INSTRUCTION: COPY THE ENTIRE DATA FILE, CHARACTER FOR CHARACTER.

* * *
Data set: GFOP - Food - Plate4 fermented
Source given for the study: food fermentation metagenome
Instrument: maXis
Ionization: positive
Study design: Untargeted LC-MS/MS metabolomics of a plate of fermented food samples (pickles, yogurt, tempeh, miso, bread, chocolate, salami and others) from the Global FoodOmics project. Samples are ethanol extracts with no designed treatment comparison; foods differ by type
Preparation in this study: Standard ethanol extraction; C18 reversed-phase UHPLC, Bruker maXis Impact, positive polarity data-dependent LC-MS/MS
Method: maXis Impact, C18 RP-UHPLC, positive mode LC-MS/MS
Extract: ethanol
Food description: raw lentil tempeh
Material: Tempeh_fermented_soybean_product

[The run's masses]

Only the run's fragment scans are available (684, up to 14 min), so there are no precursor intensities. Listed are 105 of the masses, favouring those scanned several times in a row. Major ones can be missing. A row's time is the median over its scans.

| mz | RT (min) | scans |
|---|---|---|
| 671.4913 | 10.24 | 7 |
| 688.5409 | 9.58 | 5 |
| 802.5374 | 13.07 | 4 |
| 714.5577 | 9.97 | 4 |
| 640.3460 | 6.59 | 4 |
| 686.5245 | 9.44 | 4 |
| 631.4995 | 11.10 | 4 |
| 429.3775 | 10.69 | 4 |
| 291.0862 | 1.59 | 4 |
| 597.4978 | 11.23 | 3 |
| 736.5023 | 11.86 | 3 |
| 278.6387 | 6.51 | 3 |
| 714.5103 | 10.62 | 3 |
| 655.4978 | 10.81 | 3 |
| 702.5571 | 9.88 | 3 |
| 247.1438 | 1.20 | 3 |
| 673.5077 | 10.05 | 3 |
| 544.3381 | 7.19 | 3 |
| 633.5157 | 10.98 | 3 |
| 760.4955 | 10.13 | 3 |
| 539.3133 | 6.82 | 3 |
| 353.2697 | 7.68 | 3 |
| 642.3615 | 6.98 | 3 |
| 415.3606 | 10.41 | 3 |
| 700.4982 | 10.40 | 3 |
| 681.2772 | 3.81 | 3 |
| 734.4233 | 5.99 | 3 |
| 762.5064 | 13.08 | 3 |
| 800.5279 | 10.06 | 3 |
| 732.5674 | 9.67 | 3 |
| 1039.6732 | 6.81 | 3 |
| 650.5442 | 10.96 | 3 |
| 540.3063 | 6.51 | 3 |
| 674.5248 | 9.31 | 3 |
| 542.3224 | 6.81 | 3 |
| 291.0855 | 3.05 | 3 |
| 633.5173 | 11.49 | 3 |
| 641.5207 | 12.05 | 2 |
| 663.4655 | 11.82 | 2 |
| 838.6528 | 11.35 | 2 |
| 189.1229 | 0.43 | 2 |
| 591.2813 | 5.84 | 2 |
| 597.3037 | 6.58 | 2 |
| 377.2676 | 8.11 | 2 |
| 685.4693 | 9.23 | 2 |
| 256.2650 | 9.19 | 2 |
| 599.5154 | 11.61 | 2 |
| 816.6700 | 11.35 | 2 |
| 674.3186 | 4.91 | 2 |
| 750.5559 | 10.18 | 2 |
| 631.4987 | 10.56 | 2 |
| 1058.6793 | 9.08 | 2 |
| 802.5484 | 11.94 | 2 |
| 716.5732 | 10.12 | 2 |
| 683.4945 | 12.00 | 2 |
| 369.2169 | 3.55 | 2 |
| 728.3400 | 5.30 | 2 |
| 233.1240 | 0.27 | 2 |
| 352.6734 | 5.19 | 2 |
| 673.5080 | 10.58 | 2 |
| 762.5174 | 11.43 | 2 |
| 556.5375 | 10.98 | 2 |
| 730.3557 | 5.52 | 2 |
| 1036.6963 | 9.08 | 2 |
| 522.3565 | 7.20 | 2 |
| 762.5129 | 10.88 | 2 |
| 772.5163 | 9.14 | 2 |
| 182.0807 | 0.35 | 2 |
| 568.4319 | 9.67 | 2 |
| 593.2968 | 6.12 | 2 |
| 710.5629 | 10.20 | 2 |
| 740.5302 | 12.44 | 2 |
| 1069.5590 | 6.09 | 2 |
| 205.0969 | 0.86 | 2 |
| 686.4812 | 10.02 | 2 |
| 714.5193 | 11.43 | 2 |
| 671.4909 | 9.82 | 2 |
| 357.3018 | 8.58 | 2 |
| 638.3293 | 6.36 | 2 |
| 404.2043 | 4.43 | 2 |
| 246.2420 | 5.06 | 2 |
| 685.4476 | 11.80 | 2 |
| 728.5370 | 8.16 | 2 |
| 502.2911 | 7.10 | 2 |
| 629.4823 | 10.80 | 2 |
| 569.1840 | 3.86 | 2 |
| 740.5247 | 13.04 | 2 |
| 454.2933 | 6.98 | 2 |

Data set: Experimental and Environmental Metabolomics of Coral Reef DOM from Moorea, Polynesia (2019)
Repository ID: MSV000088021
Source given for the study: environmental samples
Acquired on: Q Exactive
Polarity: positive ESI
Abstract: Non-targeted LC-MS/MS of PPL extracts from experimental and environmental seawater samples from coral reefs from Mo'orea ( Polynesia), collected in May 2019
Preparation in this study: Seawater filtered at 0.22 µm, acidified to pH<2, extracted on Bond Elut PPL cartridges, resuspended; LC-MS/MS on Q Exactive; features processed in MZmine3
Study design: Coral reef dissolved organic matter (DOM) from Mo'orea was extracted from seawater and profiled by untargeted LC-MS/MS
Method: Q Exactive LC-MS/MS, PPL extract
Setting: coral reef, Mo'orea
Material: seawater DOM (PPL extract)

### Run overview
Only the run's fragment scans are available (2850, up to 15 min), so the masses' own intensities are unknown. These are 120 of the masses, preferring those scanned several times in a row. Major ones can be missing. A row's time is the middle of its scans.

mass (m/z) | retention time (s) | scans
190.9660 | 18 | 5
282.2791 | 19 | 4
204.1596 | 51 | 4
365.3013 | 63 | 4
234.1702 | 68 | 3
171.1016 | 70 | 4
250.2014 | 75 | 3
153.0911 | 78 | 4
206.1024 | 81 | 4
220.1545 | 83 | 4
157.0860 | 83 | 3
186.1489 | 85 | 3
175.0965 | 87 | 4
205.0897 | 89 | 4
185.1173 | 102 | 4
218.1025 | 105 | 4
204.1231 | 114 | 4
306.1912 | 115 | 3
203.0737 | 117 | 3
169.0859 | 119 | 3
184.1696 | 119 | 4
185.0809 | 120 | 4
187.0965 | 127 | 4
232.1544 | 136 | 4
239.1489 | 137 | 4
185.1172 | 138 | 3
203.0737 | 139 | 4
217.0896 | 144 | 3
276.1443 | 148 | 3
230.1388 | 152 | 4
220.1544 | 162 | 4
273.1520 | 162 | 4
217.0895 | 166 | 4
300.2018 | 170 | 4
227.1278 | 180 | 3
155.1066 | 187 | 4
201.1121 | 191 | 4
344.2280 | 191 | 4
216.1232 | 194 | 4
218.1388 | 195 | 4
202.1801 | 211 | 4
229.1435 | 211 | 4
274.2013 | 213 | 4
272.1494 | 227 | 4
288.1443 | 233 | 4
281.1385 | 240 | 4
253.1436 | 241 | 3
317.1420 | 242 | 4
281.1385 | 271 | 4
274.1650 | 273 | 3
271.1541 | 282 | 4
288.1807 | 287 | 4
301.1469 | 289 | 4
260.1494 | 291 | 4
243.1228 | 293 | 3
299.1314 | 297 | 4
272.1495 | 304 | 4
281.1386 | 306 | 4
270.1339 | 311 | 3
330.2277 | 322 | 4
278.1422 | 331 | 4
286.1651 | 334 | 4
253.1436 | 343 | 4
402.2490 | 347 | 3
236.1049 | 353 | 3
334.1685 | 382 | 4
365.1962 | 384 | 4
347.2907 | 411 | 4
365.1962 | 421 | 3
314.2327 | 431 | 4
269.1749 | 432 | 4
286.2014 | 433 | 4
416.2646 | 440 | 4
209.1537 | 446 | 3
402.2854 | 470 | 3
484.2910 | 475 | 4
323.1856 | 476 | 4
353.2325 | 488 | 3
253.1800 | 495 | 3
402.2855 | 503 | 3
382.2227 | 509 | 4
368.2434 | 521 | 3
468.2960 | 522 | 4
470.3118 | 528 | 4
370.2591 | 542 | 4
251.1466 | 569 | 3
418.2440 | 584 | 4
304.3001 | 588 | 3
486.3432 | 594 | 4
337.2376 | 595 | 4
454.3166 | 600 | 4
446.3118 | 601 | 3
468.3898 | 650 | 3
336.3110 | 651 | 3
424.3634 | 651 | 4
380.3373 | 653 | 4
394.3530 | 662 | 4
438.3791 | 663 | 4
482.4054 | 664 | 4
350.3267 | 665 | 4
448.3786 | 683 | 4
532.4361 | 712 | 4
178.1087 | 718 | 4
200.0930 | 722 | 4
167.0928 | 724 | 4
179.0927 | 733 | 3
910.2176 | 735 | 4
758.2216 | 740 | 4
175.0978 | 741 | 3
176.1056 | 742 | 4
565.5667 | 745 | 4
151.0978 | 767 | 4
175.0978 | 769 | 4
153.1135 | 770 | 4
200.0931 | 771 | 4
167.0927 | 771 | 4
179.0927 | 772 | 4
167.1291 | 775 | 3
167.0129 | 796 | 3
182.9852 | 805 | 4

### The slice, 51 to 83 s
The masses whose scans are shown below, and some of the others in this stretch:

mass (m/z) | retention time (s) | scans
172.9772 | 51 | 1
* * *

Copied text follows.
Data set: GFOP - Food - Plate4 fermented
Source given for the study: food fermentation metagenome
Instrument: maXis
Ionization: positive
Study design: Untargeted LC-MS/MS metabolomics of a plate of fermented food samples (pickles, yogurt, tempeh, miso, bread, chocolate, salami and others) from the Global FoodOmics project. Samples are ethanol extracts with no designed treatment comparison; foods differ by type
Preparation in this study: Standard ethanol extraction; C18 reversed-phase UHPLC, Bruker maXis Impact, positive polarity data-dependent LC-MS/MS
Method: maXis Impact, C18 RP-UHPLC, positive mode LC-MS/MS
Extract: ethanol
Food description: raw lentil tempeh
Material: Tempeh_fermented_soybean_product

[The run's masses]

Only the run's fragment scans are available (684, up to 14 min), so there are no precursor intensities. Listed are 105 of the masses, favouring those scanned several times in a row. Major ones can be missing. A row's time is the median over its scans.

| mz | RT (min) | scans |
|---|---|---|
| 671.4913 | 10.24 | 7 |
| 688.5409 | 9.58 | 5 |
| 802.5374 | 13.07 | 4 |
| 714.5577 | 9.97 | 4 |
| 640.3460 | 6.59 | 4 |
| 686.5245 | 9.44 | 4 |
| 631.4995 | 11.10 | 4 |
| 429.3775 | 10.69 | 4 |
| 291.0862 | 1.59 | 4 |
| 597.4978 | 11.23 | 3 |
| 736.5023 | 11.86 | 3 |
| 278.6387 | 6.51 | 3 |
| 714.5103 | 10.62 | 3 |
| 655.4978 | 10.81 | 3 |
| 702.5571 | 9.88 | 3 |
| 247.1438 | 1.20 | 3 |
| 673.5077 | 10.05 | 3 |
| 544.3381 | 7.19 | 3 |
| 633.5157 | 10.98 | 3 |
| 760.4955 | 10.13 | 3 |
| 539.3133 | 6.82 | 3 |
| 353.2697 | 7.68 | 3 |
| 642.3615 | 6.98 | 3 |
| 415.3606 | 10.41 | 3 |
| 700.4982 | 10.40 | 3 |
| 681.2772 | 3.81 | 3 |
| 734.4233 | 5.99 | 3 |
| 762.5064 | 13.08 | 3 |
| 800.5279 | 10.06 | 3 |
| 732.5674 | 9.67 | 3 |
| 1039.6732 | 6.81 | 3 |
| 650.5442 | 10.96 | 3 |
| 540.3063 | 6.51 | 3 |
| 674.5248 | 9.31 | 3 |
| 542.3224 | 6.81 | 3 |
| 291.0855 | 3.05 | 3 |
| 633.5173 | 11.49 | 3 |
| 641.5207 | 12.05 | 2 |
| 663.4655 | 11.82 | 2 |
| 838.6528 | 11.35 | 2 |
| 189.1229 | 0.43 | 2 |
| 591.2813 | 5.84 | 2 |
| 597.3037 | 6.58 | 2 |
| 377.2676 | 8.11 | 2 |
| 685.4693 | 9.23 | 2 |
| 256.2650 | 9.19 | 2 |
| 599.5154 | 11.61 | 2 |
| 816.6700 | 11.35 | 2 |
| 674.3186 | 4.91 | 2 |
| 750.5559 | 10.18 | 2 |
| 631.4987 | 10.56 | 2 |
| 1058.6793 | 9.08 | 2 |
| 802.5484 | 11.94 | 2 |
| 716.5732 | 10.12 | 2 |
| 683.4945 | 12.00 | 2 |
| 369.2169 | 3.55 | 2 |
| 728.3400 | 5.30 | 2 |
| 233.1240 | 0.27 | 2 |
| 352.6734 | 5.19 | 2 |
| 673.5080 | 10.58 | 2 |
| 762.5174 | 11.43 | 2 |
| 556.5375 | 10.98 | 2 |
| 730.3557 | 5.52 | 2 |
| 1036.6963 | 9.08 | 2 |
| 522.3565 | 7.20 | 2 |
| 762.5129 | 10.88 | 2 |
| 772.5163 | 9.14 | 2 |
| 182.0807 | 0.35 | 2 |
| 568.4319 | 9.67 | 2 |
| 593.2968 | 6.12 | 2 |
| 710.5629 | 10.20 | 2 |
| 740.5302 | 12.44 | 2 |
| 1069.5590 | 6.09 | 2 |
| 205.0969 | 0.86 | 2 |
| 686.4812 | 10.02 | 2 |
| 714.5193 | 11.43 | 2 |
| 671.4909 | 9.82 | 2 |
| 357.3018 | 8.58 | 2 |
| 638.3293 | 6.36 | 2 |
| 404.2043 | 4.43 | 2 |
| 246.2420 | 5.06 | 2 |
| 685.4476 | 11.80 | 2 |
| 728.5370 | 8.16 | 2 |
| 502.2911 | 7.10 | 2 |
| 629.4823 | 10.80 | 2 |
| 569.1840 | 3.86 | 2 |
| 740.5247 | 13.04 | 2 |
| 454.2933 | 6.98 | 2 |

Data set: Experimental and Environmental Metabolomics of Coral Reef DOM from Moorea, Polynesia (2019)
Repository ID: MSV000088021
Source given for the study: environmental samples
Acquired on: Q Exactive
Polarity: positive ESI
Abstract: Non-targeted LC-MS/MS of PPL extracts from experimental and environmental seawater samples from coral reefs from Mo'orea ( Polynesia), collected in May 2019
Preparation in this study: Seawater filtered at 0.22 µm, acidified to pH<2, extracted on Bond Elut PPL cartridges, resuspended; LC-MS/MS on Q Exactive; features processed in MZmine3
Study design: Coral reef dissolved organic matter (DOM) from Mo'orea was extracted from seawater and profiled by untargeted LC-MS/MS
Method: Q Exactive LC-MS/MS, PPL extract
Setting: coral reef, Mo'orea
Material: seawater DOM (PPL extract)

### Run overview
Only the run's fragment scans are available (2850, up to 15 min), so the masses' own intensities are unknown. These are 120 of the masses, preferring those scanned several times in a row. Major ones can be missing. A row's time is the middle of its scans.

mass (m/z) | retention time (s) | scans
190.9660 | 18 | 5
282.2791 | 19 | 4
204.1596 | 51 | 4
365.3013 | 63 | 4
234.1702 | 68 | 3
171.1016 | 70 | 4
250.2014 | 75 | 3
153.0911 | 78 | 4
206.1024 | 81 | 4
220.1545 | 83 | 4
157.0860 | 83 | 3
186.1489 | 85 | 3
175.0965 | 87 | 4
205.0897 | 89 | 4
185.1173 | 102 | 4
218.1025 | 105 | 4
204.1231 | 114 | 4
306.1912 | 115 | 3
203.0737 | 117 | 3
169.0859 | 119 | 3
184.1696 | 119 | 4
185.0809 | 120 | 4
187.0965 | 127 | 4
232.1544 | 136 | 4
239.1489 | 137 | 4
185.1172 | 138 | 3
203.0737 | 139 | 4
217.0896 | 144 | 3
276.1443 | 148 | 3
230.1388 | 152 | 4
220.1544 | 162 | 4
273.1520 | 162 | 4
217.0895 | 166 | 4
300.2018 | 170 | 4
227.1278 | 180 | 3
155.1066 | 187 | 4
201.1121 | 191 | 4
344.2280 | 191 | 4
216.1232 | 194 | 4
218.1388 | 195 | 4
202.1801 | 211 | 4
229.1435 | 211 | 4
274.2013 | 213 | 4
272.1494 | 227 | 4
288.1443 | 233 | 4
281.1385 | 240 | 4
253.1436 | 241 | 3
317.1420 | 242 | 4
281.1385 | 271 | 4
274.1650 | 273 | 3
271.1541 | 282 | 4
288.1807 | 287 | 4
301.1469 | 289 | 4
260.1494 | 291 | 4
243.1228 | 293 | 3
299.1314 | 297 | 4
272.1495 | 304 | 4
281.1386 | 306 | 4
270.1339 | 311 | 3
330.2277 | 322 | 4
278.1422 | 331 | 4
286.1651 | 334 | 4
253.1436 | 343 | 4
402.2490 | 347 | 3
236.1049 | 353 | 3
334.1685 | 382 | 4
365.1962 | 384 | 4
347.2907 | 411 | 4
365.1962 | 421 | 3
314.2327 | 431 | 4
269.1749 | 432 | 4
286.2014 | 433 | 4
416.2646 | 440 | 4
209.1537 | 446 | 3
402.2854 | 470 | 3
484.2910 | 475 | 4
323.1856 | 476 | 4
353.2325 | 488 | 3
253.1800 | 495 | 3
402.2855 | 503 | 3
382.2227 | 509 | 4
368.2434 | 521 | 3
468.2960 | 522 | 4
470.3118 | 528 | 4
370.2591 | 542 | 4
251.1466 | 569 | 3
418.2440 | 584 | 4
304.3001 | 588 | 3
486.3432 | 594 | 4
337.2376 | 595 | 4
454.3166 | 600 | 4
446.3118 | 601 | 3
468.3898 | 650 | 3
336.3110 | 651 | 3
424.3634 | 651 | 4
380.3373 | 653 | 4
394.3530 | 662 | 4
438.3791 | 663 | 4
482.4054 | 664 | 4
350.3267 | 665 | 4
448.3786 | 683 | 4
532.4361 | 712 | 4
178.1087 | 718 | 4
200.0930 | 722 | 4
167.0928 | 724 | 4
179.0927 | 733 | 3
910.2176 | 735 | 4
758.2216 | 740 | 4
175.0978 | 741 | 3
176.1056 | 742 | 4
565.5667 | 745 | 4
151.0978 | 767 | 4
175.0978 | 769 | 4
153.1135 | 770 | 4
200.0931 | 771 | 4
167.0927 | 771 | 4
179.0927 | 772 | 4
167.1291 | 775 | 3
167.0129 | 796 | 3
182.9852 | 805 | 4

### The slice, 51 to 83 s
The masses whose scans are shown below, and some of the others in this stretch:

mass (m/z) | retention time (s) | scans
172.9772 | 51 | 1